If you haven't done research yet, it's better to do that. And it's pretty much a bad idea to do things you don't like for extended period of time. Especially with something like being a TA, if you have pre-meds in your class that actually make you work, you'll probably hate it with a passion.
 

taponthecloud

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So really what you're saying is that rec letters are the third-most important aspect of an application, after GPA and MCAT. I guess there's a good chance that's accurate, but it probably varies by school like everything else. The only thing that's certain is that a negative rec will screw you even if you're absurdly qualified otherwise.
I always assume GPA and MCAT are good/great, so yeah, all things being equal (which is the most likely case for applicants to top schools), the rec letters will be the tie breaker, thus making it the most important. This is not a purely elitist argument because if GPA and MCAT are below avg then rec letters are EVEN MORE important. So really, in any case, you better make sure you get mostly stellar rec letters...
 

CubaLibre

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To showcase this, rec letters have 4 levels: mediocre (this student got an A), glowing, even more glowing, and godlike.

As long as you avoid a mediocre letter, it's pretty much a checkbox to get the number you need. Few professors are actually going to say that you are a "horrible" student anyway.
i think you say it best here. I don't think they are any more important than any other part of your application. Anyone can find a few people to say a few good things about them. Good letters are expected. Bad/negative letters will hurt you.
 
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zogoto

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If you haven't done research yet, it's better to do that. And it's pretty much a bad idea to do things you don't like for extended period of time. Especially with something like being a TA, if you have pre-meds in your class that actually make you work, you'll probably hate it with a passion.
I have done research in the past. I have some publications from high school/freshman year, and I've most recently started some biochemistry research that I'll also do during the summer. I'll continue it no matter what next year, but I'll have to scale back my involvement. I don't think I'll really hate being a TA, but I like taking classes more than teaching, so while I'm actually doing it, I think I can do a good job.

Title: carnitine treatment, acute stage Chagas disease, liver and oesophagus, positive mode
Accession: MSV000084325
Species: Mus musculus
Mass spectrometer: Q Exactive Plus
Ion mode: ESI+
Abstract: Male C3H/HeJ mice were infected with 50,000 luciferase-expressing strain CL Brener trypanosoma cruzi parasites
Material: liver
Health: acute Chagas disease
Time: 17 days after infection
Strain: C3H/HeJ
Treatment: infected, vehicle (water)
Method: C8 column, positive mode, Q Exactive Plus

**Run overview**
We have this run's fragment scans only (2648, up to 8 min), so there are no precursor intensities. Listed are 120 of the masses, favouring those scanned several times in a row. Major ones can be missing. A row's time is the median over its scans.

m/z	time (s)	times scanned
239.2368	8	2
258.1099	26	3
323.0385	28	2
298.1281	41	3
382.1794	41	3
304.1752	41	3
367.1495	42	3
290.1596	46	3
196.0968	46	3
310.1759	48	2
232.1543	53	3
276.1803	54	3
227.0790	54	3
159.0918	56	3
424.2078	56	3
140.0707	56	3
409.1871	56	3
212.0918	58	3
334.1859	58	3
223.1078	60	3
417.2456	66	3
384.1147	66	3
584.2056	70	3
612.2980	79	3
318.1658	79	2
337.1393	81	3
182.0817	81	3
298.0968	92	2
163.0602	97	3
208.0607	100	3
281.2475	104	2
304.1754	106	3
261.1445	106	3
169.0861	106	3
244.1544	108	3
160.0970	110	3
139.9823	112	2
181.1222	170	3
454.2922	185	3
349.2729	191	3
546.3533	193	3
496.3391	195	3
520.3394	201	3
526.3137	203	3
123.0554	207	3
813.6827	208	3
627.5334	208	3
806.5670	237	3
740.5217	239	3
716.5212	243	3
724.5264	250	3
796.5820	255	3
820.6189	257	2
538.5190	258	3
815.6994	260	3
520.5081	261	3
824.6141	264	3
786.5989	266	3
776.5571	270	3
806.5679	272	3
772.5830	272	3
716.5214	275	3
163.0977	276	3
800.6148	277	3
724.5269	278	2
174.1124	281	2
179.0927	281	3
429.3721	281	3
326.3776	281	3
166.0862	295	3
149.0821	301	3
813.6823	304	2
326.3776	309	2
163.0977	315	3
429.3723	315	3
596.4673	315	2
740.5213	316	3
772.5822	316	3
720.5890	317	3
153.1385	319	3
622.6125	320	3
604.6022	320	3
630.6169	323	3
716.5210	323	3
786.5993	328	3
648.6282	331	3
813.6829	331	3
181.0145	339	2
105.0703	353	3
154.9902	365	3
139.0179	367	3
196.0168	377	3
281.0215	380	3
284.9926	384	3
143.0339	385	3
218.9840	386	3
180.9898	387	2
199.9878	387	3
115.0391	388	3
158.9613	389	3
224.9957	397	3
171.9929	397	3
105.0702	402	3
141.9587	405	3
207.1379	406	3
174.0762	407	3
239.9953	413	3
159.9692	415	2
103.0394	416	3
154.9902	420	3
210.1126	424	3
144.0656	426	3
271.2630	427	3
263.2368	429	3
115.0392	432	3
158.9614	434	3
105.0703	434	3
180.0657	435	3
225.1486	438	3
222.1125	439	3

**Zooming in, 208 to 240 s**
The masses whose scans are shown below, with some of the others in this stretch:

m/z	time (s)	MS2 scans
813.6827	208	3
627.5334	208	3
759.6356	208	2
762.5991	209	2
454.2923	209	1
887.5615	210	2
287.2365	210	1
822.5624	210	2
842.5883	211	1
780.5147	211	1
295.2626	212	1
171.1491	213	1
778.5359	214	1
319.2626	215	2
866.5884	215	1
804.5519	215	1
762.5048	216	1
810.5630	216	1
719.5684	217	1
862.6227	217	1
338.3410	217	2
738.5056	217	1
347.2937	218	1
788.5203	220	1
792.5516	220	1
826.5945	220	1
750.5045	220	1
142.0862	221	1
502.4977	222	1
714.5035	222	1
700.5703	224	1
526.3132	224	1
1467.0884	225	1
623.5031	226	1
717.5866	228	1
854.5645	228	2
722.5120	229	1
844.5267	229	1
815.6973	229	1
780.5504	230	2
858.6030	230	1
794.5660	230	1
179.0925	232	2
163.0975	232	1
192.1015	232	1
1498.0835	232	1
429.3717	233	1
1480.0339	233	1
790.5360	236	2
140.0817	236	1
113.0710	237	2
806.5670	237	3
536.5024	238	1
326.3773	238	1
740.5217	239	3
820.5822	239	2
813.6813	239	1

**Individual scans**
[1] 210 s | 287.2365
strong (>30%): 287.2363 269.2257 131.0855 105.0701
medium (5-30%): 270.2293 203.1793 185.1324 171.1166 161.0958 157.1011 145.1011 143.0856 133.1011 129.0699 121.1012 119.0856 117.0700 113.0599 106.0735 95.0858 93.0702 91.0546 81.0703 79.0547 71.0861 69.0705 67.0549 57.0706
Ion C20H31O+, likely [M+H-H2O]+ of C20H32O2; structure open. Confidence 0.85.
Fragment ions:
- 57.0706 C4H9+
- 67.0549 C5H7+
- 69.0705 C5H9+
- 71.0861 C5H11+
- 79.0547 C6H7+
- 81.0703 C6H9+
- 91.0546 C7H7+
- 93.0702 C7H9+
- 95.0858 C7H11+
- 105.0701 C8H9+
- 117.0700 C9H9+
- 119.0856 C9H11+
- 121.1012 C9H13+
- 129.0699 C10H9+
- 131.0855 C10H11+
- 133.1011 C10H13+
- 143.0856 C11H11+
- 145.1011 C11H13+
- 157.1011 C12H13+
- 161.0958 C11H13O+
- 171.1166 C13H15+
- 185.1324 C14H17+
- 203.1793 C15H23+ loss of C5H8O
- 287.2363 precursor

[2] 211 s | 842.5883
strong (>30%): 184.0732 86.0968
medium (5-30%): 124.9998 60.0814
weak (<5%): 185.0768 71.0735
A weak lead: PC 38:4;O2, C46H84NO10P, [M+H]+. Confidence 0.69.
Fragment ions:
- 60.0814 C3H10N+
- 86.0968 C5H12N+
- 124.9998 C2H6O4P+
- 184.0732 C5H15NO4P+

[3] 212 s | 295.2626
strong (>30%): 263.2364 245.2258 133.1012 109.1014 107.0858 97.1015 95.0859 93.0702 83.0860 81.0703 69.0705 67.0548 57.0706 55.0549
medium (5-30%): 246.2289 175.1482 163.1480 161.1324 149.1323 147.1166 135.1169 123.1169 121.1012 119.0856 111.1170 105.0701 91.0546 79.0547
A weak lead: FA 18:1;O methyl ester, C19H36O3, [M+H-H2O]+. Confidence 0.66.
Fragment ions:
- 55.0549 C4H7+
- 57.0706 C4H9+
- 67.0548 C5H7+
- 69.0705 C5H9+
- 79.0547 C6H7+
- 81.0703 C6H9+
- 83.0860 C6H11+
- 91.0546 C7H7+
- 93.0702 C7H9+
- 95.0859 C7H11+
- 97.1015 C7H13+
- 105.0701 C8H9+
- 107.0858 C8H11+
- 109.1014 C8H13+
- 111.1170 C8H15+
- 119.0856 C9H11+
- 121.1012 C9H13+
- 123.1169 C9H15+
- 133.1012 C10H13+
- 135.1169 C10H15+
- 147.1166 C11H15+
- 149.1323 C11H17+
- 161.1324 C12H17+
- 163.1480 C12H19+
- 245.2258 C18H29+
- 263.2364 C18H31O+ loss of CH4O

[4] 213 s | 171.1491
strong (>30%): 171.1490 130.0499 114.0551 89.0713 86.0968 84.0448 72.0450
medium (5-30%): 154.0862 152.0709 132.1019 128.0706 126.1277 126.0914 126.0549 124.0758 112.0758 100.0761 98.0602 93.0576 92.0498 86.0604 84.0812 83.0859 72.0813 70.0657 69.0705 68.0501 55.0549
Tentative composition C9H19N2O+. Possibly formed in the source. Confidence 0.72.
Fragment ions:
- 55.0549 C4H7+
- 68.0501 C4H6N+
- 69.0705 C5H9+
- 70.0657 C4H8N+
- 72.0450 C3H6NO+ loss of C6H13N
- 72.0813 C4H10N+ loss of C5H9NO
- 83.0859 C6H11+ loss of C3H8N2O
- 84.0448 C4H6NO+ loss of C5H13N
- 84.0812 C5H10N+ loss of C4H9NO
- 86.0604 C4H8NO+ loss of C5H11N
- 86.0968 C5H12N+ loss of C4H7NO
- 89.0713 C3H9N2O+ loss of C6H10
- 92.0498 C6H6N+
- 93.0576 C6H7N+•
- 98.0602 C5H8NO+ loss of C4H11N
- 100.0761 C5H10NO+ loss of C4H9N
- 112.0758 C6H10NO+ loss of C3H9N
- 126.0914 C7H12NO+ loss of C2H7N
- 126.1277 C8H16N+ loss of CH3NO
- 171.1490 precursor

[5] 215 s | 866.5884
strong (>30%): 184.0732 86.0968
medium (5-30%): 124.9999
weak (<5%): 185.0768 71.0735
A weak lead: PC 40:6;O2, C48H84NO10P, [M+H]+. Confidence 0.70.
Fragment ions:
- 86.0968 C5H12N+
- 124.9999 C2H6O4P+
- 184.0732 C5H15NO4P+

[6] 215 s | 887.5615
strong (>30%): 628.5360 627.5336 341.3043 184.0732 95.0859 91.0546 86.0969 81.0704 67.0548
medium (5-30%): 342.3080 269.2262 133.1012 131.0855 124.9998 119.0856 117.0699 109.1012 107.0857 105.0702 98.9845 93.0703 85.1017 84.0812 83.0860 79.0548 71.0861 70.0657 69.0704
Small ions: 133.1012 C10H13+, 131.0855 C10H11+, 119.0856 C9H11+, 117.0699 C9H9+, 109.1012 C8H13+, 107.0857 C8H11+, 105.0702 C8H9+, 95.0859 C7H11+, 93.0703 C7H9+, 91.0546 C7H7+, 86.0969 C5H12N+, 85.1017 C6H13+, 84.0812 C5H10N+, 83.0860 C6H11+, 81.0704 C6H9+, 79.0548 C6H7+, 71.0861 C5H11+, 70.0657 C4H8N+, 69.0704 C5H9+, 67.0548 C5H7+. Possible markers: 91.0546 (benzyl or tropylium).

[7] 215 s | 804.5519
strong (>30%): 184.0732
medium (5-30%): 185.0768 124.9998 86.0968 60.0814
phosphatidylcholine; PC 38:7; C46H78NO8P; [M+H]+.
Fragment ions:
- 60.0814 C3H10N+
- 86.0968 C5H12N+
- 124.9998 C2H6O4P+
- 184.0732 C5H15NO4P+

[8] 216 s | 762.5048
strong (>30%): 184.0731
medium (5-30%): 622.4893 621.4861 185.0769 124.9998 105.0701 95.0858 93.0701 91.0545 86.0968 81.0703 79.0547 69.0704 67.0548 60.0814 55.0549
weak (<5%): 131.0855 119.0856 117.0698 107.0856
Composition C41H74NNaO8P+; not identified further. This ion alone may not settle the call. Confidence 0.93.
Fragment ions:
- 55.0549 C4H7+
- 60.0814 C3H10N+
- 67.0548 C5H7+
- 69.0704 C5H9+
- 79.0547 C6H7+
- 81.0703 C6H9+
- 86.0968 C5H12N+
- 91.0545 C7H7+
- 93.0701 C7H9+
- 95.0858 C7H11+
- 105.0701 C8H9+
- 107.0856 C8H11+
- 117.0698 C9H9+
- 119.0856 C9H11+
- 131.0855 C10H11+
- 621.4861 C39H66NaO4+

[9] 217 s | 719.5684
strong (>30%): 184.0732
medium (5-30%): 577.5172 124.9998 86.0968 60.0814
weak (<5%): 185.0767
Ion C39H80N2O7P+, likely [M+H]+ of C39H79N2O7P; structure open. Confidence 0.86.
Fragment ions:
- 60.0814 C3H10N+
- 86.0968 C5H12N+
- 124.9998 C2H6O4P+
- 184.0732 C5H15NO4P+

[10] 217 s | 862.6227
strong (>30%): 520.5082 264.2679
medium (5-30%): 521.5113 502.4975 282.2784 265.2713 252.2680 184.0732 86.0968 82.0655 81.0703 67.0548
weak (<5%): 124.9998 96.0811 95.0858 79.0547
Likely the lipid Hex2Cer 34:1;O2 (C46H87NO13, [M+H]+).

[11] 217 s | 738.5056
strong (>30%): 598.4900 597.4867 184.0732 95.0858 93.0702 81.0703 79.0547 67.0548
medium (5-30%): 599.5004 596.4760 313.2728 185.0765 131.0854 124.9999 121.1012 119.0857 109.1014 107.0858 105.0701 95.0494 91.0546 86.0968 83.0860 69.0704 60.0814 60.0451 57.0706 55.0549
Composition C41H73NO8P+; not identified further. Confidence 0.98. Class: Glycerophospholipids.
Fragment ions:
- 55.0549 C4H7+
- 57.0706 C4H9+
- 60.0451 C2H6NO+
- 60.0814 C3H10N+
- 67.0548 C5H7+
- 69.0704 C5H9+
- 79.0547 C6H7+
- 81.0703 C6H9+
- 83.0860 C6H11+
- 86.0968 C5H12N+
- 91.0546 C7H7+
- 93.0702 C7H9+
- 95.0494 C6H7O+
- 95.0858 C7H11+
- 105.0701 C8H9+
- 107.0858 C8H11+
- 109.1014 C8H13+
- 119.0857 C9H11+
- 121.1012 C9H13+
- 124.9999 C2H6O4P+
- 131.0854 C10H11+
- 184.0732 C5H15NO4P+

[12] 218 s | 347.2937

But back to what I'm trying to figure out, do you think that TA'ing will give a big enough boost in the rec. that it's worth it?
 

CubaLibre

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you don't want to hear it, but TAing will definitely boost the LOR. and if u turn down his/her offer to teach, might it affect your letter negatively? ahh
 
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zogoto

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Well I could just say there are required classes I have to take that conflict with all the lab times (which is true, but I could take those required classes the following term), and that I would like to TA a subsequent term (the teacher is leaving after next term).
 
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zogoto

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I've recently heard that the impression of a lab instructor (even though she's a phd) does not matter that much, even if she's the one that's going to be writing the rec. In other words, if TAing would show her a new side of me and get to know her better, I wouldn't know the professor any better so its not worth it. Is this a valid argument?
 

iA-MD2013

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I've recently heard that the impression of a lab instructor (even though she's a phd) does not matter that much, even if she's the one that's going to be writing the rec. In other words, if TAing would show her a new side of me and get to know her better, I wouldn't know the professor any better so its not worth it. Is this a valid argument?
possibly...we don't know your prof. But, it is entirely possible that you won't have much contact with the prof as a ta.
 

cleothecat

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LOR's are important in that if you receive one negative letter, you may very well be hung out to dry.

Worse, is that schools may only look at LOR's after the interview, so that you go through needless expense for attending an interview when you have little chance of success.

So choose your referees carefully, and always ask if they can write you a strong positive letter of recommendation. That way if you get a malicious letter writer, then you may have some recourse.

1% of letters are truly negative, so adcoms look at such letters as strong red flags.